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  • 2.9-COTTON VALUE ADDITION-FABRIC FORMATION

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  • Fabric formation

    Chapter 2 - Cotton value addition - Textile processing 

     
     

    Spun yarns can then be used in the formation and production of fabric. There are two main methods for creating fabric structures from yarn – weaving and knitting. Each structure has its own unique characteristics and end uses. For instance, denim is a woven fabric and T-shirts are usually knit fabrics.

    Woven fabric

    Weaving involves the interlacing of yarns at right angles, much like making a basket. Depending on the set-up of the loom, many weave patterns and fabric constructions can be produced. (See figures 2.41–2.43.)

    Figure 2.41: Diagram of a weaving loom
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    These elements of a loom show how a ‘sheet’ of warp yarns on the loom beam are fed into the harness heddles where they are alternately separated by an up-and-down motion in order to feed the weft, or filling, yarns perpendicular to the warp yarns. This continuous cyclical action creates the woven fabric structure.

    Figure 2.42: Woven fabric (plain weave pattern)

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    This SEM shows the interlacing/ basket-type configuration of the yarns in a woven fabric.(M.J. Grimson)

    Figure 2.43: Basic weave patterns 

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    These illustrations show examples of some basic fabric constructions.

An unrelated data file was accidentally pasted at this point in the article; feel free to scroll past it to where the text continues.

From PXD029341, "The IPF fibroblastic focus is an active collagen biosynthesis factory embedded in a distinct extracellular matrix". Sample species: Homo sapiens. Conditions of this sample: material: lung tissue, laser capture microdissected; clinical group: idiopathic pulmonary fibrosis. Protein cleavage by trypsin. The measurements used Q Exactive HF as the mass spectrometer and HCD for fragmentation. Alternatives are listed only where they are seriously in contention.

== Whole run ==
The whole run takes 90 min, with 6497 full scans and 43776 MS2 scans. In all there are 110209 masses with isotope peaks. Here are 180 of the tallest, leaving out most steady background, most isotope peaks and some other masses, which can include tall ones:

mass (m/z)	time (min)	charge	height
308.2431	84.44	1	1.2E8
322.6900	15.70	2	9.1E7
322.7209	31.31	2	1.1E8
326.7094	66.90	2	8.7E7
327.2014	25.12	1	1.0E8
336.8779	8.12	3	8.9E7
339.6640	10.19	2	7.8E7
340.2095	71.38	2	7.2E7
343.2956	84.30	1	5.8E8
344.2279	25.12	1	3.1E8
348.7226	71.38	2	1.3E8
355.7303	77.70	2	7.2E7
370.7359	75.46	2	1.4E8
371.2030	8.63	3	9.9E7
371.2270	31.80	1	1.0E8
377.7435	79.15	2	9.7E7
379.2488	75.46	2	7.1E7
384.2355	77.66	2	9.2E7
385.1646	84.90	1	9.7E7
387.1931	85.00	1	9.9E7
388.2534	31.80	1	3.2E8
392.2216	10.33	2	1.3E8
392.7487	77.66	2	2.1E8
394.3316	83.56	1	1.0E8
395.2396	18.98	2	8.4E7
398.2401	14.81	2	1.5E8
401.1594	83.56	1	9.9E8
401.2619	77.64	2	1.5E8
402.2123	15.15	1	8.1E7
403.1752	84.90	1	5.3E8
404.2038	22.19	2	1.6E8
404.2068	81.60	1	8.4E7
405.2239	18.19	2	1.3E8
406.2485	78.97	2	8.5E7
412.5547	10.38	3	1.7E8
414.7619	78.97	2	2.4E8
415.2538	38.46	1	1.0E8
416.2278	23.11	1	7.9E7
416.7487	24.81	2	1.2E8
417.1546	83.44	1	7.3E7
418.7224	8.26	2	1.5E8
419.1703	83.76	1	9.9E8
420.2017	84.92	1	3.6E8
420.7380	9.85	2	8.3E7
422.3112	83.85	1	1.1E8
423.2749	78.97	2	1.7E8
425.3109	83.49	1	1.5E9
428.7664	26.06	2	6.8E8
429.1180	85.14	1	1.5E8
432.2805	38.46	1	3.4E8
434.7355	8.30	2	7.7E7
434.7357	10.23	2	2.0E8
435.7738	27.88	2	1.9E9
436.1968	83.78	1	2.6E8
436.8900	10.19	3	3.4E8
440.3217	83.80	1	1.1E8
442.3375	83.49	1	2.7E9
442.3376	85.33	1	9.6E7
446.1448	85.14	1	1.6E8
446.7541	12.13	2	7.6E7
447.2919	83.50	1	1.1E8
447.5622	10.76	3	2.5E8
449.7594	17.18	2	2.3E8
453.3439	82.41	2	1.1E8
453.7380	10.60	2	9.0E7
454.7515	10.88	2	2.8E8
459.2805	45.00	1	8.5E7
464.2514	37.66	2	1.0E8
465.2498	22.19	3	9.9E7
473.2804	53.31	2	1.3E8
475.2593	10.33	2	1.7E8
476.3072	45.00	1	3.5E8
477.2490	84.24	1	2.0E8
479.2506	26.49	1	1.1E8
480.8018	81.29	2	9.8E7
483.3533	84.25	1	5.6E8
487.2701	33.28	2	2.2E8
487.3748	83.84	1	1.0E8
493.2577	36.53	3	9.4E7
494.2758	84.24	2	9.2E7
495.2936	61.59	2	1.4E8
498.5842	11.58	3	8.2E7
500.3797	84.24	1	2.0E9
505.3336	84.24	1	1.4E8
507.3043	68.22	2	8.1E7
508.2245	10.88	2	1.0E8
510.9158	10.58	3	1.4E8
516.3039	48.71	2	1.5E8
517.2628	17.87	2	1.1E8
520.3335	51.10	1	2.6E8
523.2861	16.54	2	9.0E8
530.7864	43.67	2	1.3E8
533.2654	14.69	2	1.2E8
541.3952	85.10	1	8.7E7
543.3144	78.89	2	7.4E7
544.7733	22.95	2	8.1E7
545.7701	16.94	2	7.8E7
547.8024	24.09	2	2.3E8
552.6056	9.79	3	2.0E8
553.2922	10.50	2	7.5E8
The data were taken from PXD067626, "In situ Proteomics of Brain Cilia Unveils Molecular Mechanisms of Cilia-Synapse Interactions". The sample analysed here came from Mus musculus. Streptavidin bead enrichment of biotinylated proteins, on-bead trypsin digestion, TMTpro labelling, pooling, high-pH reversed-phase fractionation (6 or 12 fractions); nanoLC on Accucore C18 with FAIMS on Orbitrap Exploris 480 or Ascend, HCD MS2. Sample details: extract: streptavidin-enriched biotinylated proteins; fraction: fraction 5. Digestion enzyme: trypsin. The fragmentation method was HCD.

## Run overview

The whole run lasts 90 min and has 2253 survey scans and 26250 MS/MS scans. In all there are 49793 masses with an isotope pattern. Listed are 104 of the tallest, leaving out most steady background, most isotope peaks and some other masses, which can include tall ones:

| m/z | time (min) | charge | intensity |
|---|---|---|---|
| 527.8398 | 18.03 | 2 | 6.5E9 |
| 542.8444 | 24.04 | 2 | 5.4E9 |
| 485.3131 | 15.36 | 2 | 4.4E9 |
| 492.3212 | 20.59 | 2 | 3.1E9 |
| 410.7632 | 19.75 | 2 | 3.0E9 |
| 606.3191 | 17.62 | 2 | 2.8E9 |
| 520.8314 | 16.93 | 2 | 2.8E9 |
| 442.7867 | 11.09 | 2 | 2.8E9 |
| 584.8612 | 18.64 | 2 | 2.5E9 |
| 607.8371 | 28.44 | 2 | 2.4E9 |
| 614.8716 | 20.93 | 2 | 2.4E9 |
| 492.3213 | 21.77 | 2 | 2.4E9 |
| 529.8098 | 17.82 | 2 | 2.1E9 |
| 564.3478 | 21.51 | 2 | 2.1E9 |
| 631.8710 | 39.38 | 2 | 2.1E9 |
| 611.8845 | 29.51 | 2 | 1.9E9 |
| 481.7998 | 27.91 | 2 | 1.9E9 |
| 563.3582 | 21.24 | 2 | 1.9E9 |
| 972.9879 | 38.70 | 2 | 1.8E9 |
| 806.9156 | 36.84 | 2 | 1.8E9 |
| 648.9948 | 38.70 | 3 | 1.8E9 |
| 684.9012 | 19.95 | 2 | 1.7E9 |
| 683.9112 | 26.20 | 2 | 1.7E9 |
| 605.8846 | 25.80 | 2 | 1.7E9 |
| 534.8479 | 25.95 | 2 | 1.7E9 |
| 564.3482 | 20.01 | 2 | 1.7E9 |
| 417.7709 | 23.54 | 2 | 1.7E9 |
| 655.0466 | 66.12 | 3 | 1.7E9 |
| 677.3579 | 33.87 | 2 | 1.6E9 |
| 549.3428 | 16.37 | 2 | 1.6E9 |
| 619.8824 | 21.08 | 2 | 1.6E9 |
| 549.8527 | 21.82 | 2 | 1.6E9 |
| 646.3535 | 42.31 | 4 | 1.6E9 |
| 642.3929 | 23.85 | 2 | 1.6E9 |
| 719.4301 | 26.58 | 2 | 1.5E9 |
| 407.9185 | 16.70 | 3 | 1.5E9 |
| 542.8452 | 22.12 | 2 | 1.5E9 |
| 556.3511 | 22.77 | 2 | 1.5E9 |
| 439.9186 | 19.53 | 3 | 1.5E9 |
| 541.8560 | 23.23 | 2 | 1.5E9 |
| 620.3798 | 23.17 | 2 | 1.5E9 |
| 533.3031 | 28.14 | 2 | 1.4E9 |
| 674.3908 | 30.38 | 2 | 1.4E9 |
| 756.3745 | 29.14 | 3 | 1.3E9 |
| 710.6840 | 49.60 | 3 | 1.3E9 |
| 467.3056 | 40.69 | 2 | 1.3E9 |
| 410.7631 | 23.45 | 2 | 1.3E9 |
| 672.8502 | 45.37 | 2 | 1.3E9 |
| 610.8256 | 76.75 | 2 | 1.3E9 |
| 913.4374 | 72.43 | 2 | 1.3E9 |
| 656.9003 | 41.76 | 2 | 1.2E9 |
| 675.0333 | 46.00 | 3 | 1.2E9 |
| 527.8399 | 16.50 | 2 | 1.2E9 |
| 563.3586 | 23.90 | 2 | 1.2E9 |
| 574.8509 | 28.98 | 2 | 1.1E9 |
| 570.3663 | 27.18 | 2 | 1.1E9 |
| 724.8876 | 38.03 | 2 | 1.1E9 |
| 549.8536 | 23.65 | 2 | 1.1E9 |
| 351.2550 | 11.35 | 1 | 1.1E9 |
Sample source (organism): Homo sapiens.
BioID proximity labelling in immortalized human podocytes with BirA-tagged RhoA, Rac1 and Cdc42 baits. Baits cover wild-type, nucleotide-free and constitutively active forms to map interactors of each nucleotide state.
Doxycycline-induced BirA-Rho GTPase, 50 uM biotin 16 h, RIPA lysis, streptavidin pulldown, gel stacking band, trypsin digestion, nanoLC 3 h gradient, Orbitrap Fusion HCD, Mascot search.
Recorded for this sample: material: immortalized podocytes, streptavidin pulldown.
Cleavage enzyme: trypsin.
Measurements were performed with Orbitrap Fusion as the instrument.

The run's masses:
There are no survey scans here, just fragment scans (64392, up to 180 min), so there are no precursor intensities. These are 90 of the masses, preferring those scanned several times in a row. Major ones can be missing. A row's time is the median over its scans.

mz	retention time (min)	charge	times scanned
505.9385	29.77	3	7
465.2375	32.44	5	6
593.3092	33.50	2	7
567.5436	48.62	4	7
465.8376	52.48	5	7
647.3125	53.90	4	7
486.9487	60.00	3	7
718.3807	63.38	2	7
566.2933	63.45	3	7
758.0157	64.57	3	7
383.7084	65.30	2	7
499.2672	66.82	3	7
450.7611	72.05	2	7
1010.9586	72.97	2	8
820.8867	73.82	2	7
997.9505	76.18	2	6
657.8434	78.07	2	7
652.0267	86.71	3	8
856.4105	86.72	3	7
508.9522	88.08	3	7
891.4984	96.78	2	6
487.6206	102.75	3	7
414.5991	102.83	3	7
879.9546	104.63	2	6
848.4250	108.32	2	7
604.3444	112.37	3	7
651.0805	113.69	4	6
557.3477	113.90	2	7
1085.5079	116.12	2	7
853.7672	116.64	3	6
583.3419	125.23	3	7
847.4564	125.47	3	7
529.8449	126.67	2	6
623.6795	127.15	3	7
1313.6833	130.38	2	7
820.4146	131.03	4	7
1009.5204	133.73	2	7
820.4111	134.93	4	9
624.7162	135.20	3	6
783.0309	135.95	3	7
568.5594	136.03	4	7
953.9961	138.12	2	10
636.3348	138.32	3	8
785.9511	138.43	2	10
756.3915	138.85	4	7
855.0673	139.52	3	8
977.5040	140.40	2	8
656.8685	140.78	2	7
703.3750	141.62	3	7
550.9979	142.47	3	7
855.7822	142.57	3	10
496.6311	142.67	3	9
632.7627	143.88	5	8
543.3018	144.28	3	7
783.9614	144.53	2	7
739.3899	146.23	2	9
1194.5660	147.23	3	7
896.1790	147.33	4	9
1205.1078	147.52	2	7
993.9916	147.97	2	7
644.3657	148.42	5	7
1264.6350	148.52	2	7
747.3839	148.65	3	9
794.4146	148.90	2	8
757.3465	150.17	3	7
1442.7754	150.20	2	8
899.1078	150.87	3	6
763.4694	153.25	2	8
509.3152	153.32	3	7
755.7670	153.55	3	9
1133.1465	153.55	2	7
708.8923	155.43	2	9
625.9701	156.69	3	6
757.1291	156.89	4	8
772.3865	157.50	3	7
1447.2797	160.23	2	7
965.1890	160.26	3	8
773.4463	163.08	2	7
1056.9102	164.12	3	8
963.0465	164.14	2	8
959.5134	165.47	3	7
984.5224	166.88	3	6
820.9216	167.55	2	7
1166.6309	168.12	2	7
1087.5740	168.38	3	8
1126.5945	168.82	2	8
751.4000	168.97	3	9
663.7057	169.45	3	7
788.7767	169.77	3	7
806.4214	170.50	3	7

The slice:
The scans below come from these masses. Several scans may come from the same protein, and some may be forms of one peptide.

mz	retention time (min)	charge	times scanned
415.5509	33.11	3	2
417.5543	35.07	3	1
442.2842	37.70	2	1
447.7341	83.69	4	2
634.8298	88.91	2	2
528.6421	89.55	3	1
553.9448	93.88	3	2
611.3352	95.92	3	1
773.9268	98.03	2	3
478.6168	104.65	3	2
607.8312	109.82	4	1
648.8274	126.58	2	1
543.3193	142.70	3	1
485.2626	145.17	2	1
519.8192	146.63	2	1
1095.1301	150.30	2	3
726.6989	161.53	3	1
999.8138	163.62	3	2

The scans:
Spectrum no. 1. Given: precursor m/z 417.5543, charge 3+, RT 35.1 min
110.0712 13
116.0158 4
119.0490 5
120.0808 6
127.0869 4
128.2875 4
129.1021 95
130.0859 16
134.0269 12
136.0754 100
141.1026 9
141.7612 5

Knitted fabric

    Knitting involves looping the yarn or yarns around and through one another, much like hand knitting or crocheting (see figures 2.44–2.46).

    Figure 2.44: Circular weft knitting 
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    (A) Circular (weft) knitting produces fabric in a continuous spiral form from numerous yarn supply packages.
    (B) Latch needle function and loop formation of knitting.

     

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    Figure 2.46: SEM of knitted fabric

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    This SEM of knitted fabric shows clearly the looping configuration of the yarns which is the basis of most knit structures. (M.J. Grimson)

    Nonwovens

    Nonwovens are fabric structures created directly from fibre, bypassing the need for yarn formation. These fabric structures depend on thermal bonding, chemical bonding or mechanical entanglement for their integrity. Varied processes, chemistry, and machines are required, depending on the specific end-product desired and the technology employed. Common uses of nonwoven fabrics include products such as diapers, disposable wipes and feminine hygiene products.United States paper currency is a nonwoven product using some cotton fibre (see figures 2.47–2.48)

    Figure 2.47: SEM of a thermal bonded nonwoven fabric (M.J. Grimson)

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    Figure 2.48: SEM of a hydroentangled nonwoven fabric (M.J. Grimson)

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